1. If you're not familiar with it, 2CardsCollegeis the largest poker school in the Russian-speaking part of the world. Currently, the school regularly trains over 150 students. You might have seen a link that says "Poker School" on the top of our site. Well, it goes straight to 2CardsCollege. 2CardsCollege is now launching on the global market with such renowned coaches as PocketFivers Apestylesand Assassinatoon its roster. PocketFives talked to the founder of 2CardsCollege, Ivan, who is better known as tannhauseronline. Ivan started the interview by reminding us, "The times when you could make money in MTTs without working on your game are gone." So, how do you go about working on your game? PocketFives: How can a player keep up with new trends? Ivan: Poker is very dynamic and the play of the "field" changes quickly. What worked well half-a-year ago may not work at all today. One must constantly change their game and adapt it to the new conditions. In the recent past, tournament players who used Flopzilla or ICMizer were way ahead. Today, we are teaching that players starting from an ABI of $10 and top MTT players use CREV as much as cash game players do. PocketFives: Why do players who used to win consistently stop beating the game? Ivan: You can very often observe how a player who used to beat the field with an ROI of 40% suddenly starts losing or struggling. This is a reality. I personally know a few top regulars who have played a lot and managed to maintain an ROI of greater than 35% at high limits for several years now. They all have one thing in common: they spend a tremendous amount of time working on their game. There are still players who continue to win without working on their game. However, this is only a temporary phenomenon. PocketFives: Can you talk about the pros and cons of existing studying formats? Ivan: Many believe that studying is just watching a couple of training videos a month, picking around their database once, and watching their friend's game. This no longer works. It is hard to imagine a professional boxer who "trains" by hitting a punching bag in his bedroom for half-hour a day and jogs in the mornings when he manages to get up early enough. This analogy is not coincidental. All of the best tournament players who make more than $200K a year treat poker as a sport. The pros and cons of personal coaching: Pros: a) the player receives the knowledge he needs; b) the player is involved in every phase of training and can ask any question at any time; c) the player picks the time for studying that is convenient for him; d) the player has no obligations to his coach and may stop training anytime. Cons: a) personal coaching is very expensive and not everyone can afford it; b) it is hard to tell on your own if the coach is actually good; c) it is possible that the player will receive a one-sided point of view on the topics discussed. Pros and cons of lectures, webinars, videos-on-demand: Pros: a) low price; b) ability to watch VODs from different players; c) wide variety of the material available. Cons: a) it is hard to find the material that solves a particular player's issues; b) you cannot ask a question and receive an explanation; c) language barrier. Pros and cons of Skype conferences for poker players: Pros: a) communication with peers; b) division of duties when searching for specific information or making calculations. Cons: a) generally, there is no organizer; b) low level of quality discussion. Pros and cons of working solo: Pros: a) a player inspects his hand history database on his own; b) finding and removing leaks; c) makes his own calculations and digests the obtained information better. Cons: a) it is easy to pick the wrong topic to study; b) no one can provide you with hints or advice; c) most players do not have enough motivation and discipline to work on their own. At 2CardsCollege, we have tried to incorporate the advantages of every format of studying. We watch every player and know his strengths and weaknesses and then design the training programs and tournament schedules based on this information. We arrange lectures from different coaches; a player works with 4 to 10 coaches on average in one year. The players are divided into small study groups based on their level of skill and motivation. Each group has a Skype-based conference supervised by the regular coach. The coach motivates the players, answers their questions, and monitors the quality of hand analysis and discussion. The players receive homework. The coaches always make sure that it is completed and the results are discussed during the training sessions. All of that has a monthly price comparable to a single training session with a strong regular. Alternatively, this training is free of charge if it comes packaged with a staking contract. PocketFives: How much time should a player devote to studying? Ivan: Studying poker is a complicated process. Not only time and effort are important, but also consistency, correct methodology, and motivation. However, there is a distinct pattern. The more time you spend studying, the more significant the results will be. PocketFives: Who is 2CardsCollege best suited for? Ivan: We coach MTT players of different levels: beginners who play low ABI, mid-stakes players, players with an ABI over $40, and anyone who wants to switch to MTTs from other poker specialties. PocketFives: What are the prerequisites? Ivan: A player has to have made a profit over at least 1,000 tournaments or 180-man SNGs. Currently, we do not coach true beginners. However, if we gather a substantial number of candidates, we will introduce this as well. PocketFives: How often are the training sessions conducted and what are their formats? Ivan: Students get formal training twice a week. The coach assigned to the group conducts the first formal session, which is an intragroup webinar where the students are actively engaged in the discussion. The second session is a school-wide lecture for several groups based on their ABI where players can use chat to ask questions. The students receive homework and are always in touch with their group and the coach via a Skype conference. PocketFives: How is 2CardsCollege different or better than other training sites? Ivan: We spend a lot of time designing the coaching team and the training methodology. We always monitor the coaches' personal results and regularly inspect their graphs. We conduct student surveys asking to evaluate their coaches and conduct informal talks with coaches based on the results. We hire new coaches, including strong players, who never considered coaching before. We can tell a good coach from a bad one. We also develop our own coaches. Some top students have already started coaching the low-limit groups. We offer convenient terms of payment. If a person cannot afford paying for training directly, he likely cannot afford moving up in stakes either. We provide both of these opportunities through staking. Finally, we watch players closely. If someone develops fast, he will quickly move up to another group. We try to give players knowledge, the ability to be part of a strong team, discipline, and motivation. PocketFives: How long have you been involved in training? Ivan: Even though our school has only been in existence for one-and-a-half years, I have been involved in training and backing for over four years. As far as poker, I got interested in it about six years ago. I was looking at it as a field with an opportunity to make money and I focused on playing PLO. I was moderately successful at PLO 200-600. However, at some point I started making more money in my other line of work, so I quit the game as a player, but my love for it did not go away. After a while, I organized a backing fund and started thinking about other projects, which led to the birth of the MTTMarket.com Staking Exchange and 2CardsCollege. Check out 2CardsCollege today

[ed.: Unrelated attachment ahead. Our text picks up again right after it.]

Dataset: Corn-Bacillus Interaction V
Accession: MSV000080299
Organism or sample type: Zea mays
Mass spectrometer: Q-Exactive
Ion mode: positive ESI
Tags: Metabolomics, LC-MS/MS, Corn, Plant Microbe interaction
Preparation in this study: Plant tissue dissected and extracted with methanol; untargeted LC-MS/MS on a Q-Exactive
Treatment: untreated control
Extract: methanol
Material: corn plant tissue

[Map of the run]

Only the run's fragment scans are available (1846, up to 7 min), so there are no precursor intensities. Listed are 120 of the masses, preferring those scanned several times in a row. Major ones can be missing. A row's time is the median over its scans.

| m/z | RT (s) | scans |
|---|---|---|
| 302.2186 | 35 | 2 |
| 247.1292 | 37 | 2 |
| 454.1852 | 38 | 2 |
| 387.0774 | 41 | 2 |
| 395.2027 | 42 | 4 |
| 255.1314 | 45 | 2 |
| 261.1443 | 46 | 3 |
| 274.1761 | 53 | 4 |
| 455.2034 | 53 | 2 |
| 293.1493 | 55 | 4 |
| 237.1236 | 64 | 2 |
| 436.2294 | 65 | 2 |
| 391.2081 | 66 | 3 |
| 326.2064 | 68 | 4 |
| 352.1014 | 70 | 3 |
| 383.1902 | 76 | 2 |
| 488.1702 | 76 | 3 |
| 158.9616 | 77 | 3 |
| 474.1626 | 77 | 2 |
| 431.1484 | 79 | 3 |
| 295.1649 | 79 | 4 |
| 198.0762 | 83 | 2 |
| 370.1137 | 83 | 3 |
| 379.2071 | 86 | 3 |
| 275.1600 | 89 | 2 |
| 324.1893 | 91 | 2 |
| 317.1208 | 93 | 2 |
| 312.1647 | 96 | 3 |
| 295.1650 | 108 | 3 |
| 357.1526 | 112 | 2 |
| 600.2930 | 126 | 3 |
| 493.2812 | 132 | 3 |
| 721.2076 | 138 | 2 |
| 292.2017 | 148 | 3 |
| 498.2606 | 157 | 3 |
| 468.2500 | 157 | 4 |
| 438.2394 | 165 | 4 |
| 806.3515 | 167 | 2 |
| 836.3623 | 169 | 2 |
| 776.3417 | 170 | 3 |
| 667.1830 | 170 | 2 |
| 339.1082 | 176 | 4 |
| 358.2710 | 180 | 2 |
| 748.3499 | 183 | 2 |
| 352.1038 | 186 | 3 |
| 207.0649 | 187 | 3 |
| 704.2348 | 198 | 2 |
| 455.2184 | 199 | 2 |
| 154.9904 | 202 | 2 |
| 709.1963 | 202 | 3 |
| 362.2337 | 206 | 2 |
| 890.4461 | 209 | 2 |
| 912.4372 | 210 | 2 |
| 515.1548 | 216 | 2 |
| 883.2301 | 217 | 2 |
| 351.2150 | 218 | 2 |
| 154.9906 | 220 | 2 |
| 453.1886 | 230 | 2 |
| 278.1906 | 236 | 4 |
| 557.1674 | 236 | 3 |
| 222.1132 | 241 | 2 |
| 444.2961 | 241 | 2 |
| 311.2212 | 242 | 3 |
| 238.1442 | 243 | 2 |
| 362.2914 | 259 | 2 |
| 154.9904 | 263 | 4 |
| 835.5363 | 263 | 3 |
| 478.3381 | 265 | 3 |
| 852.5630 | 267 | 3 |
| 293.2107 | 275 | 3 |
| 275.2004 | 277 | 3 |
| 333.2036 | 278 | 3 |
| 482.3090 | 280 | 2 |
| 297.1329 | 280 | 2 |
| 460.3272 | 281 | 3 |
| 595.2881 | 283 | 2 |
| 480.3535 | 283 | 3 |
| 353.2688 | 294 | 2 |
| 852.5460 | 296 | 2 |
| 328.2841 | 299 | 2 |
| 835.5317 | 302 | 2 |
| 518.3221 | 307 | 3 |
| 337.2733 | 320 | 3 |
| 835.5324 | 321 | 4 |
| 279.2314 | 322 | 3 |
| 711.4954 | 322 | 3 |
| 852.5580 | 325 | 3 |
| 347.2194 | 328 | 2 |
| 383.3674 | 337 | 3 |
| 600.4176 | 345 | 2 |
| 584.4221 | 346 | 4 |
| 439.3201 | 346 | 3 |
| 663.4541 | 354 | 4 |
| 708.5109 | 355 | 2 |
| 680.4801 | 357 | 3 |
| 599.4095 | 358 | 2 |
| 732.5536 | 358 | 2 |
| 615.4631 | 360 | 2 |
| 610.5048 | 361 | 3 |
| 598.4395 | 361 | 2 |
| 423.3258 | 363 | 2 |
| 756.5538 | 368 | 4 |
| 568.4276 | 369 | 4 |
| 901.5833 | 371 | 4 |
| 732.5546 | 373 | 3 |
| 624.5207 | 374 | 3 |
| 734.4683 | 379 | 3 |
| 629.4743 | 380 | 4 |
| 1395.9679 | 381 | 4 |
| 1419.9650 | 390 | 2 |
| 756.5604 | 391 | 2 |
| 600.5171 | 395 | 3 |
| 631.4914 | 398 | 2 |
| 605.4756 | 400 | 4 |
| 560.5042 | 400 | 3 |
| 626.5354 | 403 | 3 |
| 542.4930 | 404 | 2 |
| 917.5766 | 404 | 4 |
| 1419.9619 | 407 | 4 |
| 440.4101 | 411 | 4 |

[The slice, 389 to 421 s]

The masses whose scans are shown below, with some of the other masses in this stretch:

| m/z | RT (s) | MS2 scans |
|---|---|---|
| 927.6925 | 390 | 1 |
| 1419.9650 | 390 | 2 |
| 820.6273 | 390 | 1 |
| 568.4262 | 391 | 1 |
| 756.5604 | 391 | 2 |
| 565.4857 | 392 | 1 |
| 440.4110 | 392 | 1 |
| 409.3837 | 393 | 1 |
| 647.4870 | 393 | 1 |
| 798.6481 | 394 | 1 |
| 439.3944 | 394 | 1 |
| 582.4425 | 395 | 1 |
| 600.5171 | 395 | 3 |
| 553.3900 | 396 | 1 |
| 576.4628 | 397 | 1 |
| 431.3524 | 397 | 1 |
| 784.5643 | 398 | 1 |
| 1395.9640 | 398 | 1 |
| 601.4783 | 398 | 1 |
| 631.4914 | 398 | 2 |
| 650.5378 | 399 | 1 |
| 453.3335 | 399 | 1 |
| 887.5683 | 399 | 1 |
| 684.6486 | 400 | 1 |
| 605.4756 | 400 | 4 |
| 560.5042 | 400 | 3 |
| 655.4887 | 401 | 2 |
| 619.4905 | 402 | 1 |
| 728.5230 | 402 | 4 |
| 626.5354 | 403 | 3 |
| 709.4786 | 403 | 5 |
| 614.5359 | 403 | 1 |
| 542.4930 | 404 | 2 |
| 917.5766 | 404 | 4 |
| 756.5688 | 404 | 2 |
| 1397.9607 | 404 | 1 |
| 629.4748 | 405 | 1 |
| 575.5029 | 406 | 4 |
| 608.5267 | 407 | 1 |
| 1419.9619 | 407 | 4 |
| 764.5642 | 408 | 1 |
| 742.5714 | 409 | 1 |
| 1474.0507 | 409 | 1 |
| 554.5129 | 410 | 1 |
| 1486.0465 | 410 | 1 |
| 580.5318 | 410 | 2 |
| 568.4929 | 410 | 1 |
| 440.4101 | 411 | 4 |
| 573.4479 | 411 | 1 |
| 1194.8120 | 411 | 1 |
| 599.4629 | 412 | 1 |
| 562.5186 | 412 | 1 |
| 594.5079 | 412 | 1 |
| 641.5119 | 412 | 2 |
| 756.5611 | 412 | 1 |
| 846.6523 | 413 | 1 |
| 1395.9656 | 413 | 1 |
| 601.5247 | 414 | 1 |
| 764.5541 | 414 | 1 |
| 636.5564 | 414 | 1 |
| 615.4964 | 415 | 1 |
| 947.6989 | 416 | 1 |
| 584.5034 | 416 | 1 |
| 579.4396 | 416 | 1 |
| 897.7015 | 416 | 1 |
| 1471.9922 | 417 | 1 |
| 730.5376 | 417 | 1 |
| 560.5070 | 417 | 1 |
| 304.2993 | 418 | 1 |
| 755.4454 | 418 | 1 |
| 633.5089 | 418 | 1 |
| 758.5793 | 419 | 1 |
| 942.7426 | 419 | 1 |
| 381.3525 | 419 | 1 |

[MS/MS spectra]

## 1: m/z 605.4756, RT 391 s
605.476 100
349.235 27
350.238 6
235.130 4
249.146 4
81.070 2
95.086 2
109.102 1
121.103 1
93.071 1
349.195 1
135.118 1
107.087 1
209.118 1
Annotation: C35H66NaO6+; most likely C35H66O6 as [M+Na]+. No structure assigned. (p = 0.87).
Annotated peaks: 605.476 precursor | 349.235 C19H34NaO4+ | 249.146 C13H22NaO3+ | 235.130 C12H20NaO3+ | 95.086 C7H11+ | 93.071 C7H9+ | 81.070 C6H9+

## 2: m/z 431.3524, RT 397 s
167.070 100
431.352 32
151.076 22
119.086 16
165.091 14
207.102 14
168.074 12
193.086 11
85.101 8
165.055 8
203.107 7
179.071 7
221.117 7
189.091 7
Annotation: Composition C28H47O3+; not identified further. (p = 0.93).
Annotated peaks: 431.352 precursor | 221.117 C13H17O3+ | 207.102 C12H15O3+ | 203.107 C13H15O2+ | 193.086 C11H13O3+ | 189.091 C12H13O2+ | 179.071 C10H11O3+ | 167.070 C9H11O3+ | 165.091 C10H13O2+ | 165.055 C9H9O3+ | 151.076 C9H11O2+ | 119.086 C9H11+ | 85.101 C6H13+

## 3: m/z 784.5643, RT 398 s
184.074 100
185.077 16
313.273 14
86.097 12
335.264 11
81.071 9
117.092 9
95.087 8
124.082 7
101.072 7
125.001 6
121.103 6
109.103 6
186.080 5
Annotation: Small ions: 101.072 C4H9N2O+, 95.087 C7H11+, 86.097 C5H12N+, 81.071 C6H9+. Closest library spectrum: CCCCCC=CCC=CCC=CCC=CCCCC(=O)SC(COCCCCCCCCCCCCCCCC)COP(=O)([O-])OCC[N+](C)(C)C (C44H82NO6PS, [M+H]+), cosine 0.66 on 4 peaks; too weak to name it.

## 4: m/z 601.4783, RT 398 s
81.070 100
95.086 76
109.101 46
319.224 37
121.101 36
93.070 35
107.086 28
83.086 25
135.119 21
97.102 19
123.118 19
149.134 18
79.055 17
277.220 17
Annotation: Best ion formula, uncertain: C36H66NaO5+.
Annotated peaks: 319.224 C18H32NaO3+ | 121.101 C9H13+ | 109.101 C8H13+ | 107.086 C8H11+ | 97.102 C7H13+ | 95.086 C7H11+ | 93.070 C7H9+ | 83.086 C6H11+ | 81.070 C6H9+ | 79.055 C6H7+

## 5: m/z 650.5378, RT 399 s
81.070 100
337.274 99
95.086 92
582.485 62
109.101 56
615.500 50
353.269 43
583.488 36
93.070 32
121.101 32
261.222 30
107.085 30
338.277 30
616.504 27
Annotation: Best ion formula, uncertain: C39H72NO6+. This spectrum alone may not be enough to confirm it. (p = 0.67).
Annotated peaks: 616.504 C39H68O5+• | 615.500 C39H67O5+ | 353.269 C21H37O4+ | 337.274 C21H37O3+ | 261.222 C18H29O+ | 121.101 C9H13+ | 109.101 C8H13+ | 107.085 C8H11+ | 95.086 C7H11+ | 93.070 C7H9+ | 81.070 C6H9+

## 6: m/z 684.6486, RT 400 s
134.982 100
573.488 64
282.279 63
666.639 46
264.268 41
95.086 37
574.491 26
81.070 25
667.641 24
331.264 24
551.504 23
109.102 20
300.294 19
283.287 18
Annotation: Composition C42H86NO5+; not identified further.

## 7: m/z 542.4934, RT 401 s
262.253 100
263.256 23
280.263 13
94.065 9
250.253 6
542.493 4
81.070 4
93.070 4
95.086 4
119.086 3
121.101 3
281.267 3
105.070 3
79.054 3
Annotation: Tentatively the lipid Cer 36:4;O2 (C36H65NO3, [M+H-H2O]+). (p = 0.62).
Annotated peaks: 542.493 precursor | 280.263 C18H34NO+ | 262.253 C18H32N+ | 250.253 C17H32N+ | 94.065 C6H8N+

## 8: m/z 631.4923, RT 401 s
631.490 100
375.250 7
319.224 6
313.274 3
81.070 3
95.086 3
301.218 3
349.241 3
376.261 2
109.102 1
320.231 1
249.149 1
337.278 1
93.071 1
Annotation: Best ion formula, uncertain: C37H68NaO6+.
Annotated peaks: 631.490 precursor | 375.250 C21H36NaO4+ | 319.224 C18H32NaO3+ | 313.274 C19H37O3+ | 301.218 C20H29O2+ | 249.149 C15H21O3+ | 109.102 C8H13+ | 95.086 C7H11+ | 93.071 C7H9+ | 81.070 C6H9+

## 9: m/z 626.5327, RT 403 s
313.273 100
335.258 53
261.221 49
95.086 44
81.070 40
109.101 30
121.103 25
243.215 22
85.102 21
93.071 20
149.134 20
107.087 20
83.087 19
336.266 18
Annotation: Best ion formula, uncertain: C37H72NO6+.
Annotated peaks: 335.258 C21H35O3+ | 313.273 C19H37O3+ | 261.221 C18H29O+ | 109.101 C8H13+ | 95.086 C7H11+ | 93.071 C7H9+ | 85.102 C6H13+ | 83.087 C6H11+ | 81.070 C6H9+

2. As you probably all know, analysis of hands played is a big part of working on one's game. Obviously, we pay a lot of attention to this part of the learning process at the 2CardsCollege training program. In fact, analysis of the hands by trainees is a good indicator for their coach on how well they've digested the new theoretical knowledge and whether they successfully apply it in their game. The experts of 2CardsCollege has analyzed some hands by students of the first group to show you the importance of hand analysis: Click here for Hand 1 Flop is a standard check, because there is no value bet. To bet for value against two opponents, we need our hand to have more than 33% equity against the opponent's range of defense. A second pair on an A-high flop does not have it, so check is our only option. We check the turn as well to let the opponent bet widely, maybe turn a pocket pair into a bluff if he plays it this way on the flop. As for the draws, which we want to collect value from, our opponent would often bet those since he would be betting almost all of his range. Against a passive opponent, we could have donked to prevent his draws from realizing equity. This is why we bet the river after his check. The opponent's line looks like AT or less. I think sets and straights should bet the turn since our range is capped and if we check/called the flop, the opponent wants us to pay when he has a strong hand. We can reduce the possibility of strong two pairs, straight, or a set to the minimum. Just 99 and Ts8s are his most likely holdings. At the same time, he could check KJ or JT on the turn and the decision about calling should be based strictly on the opponent evaluation, which is how often he can turn showdown value into a bluff. Considering his river sizing, we can hardly beat anything. Besides, we block his range of hands, which he could have turned into a bluff. Therefore, I think bet/fold was the right decision by Hero. Click here for Hand 2 First off, I want to note the pre-flop squeeze sizing. We are giving the opponent in position great odds to realize his equity, so squeezing more would be more reasonable. I would also bet the flop more since MTT players are often inflexible to bet-sizing. Those who fold to bigger sizing would also fold to 30%. I mean floats with no backdoors and draws, but on this board texture, the opponent will call with almost any AX or each one that has a gutshot. He will also call widely with backdoors and overcards to a flush, raise or call weaker pocket pairs and flush draws, so we are favorites in equity considering that with hands like TT+ the opponents will mostly try to stack off pre-flop. TT calls a little more often, JJ less often, QQ+ usually shoves. Considering everything said above with respect to opponent's range of defense, we should definitely bet more on the flop. In addition, we want to have the turn SPR, which allows us to push without overbetting, or check/push like Hero did, but only if the opponent floats often and would not check behind with strong and weak draws to realize his equity free. At the same time, I think the opponent should bet this turn a lot since we often miss this board due to the wide range of squeeze. I guess both lines are all right, but in both cases, we need to bet more on the flop. Against a regular, the given hand was a cooler. Click here for Hand 3 An interesting hand. First, I hope this opponent was a good one for 3betting, at least high fold to 3bet or continuation bet. He should be a compliant one, so we do not lose extra chips out of position in a bloated pot. I like Hero's line. I think there are two ways to play in this spot: check/folding flop or getting ready to triple barrel since no one usually folds to one or two, but should often fold the river. The opponent is going to have a wide range on the river due to getting through flop and a turn, which his range of defense would hit better. Although there is a nuance in a triple-barrel line, which may be tricky for us depending on how we play the nuts, which is a second 8. Barreling this card looks very strong and we are representing a strong range. For example, I would often check the non-club 8 turn with strong pocket pairs not to narrow my range too much since I know the second barrel into this card looks strong. This is very image-dependent, but it is the 8 of clubs that we need to continue on, since the opponent is unlikely to have a turn raise range and if the flushes do not get there on the river, he would often fold, which improves our triple-barrel line equity due to increased fold equity. Do you want to find out in more detail how the proper hand analysis is done? Post your own hands in this threador send it to mail@2cardscollege.com (you should specify your login on PocketFives in the subject line) and our coaches will analyze 5 of the more interesting ones every week! In order to facilitate the process, please post the hands in a converted format (using converters like weaktight.com or similar). Links to the posted hands or screenshots from the hand viewer in Holdem Manager are okay too. We will accept your hands for review from today and our coaches will have the analysis ready for you within a week from receipt.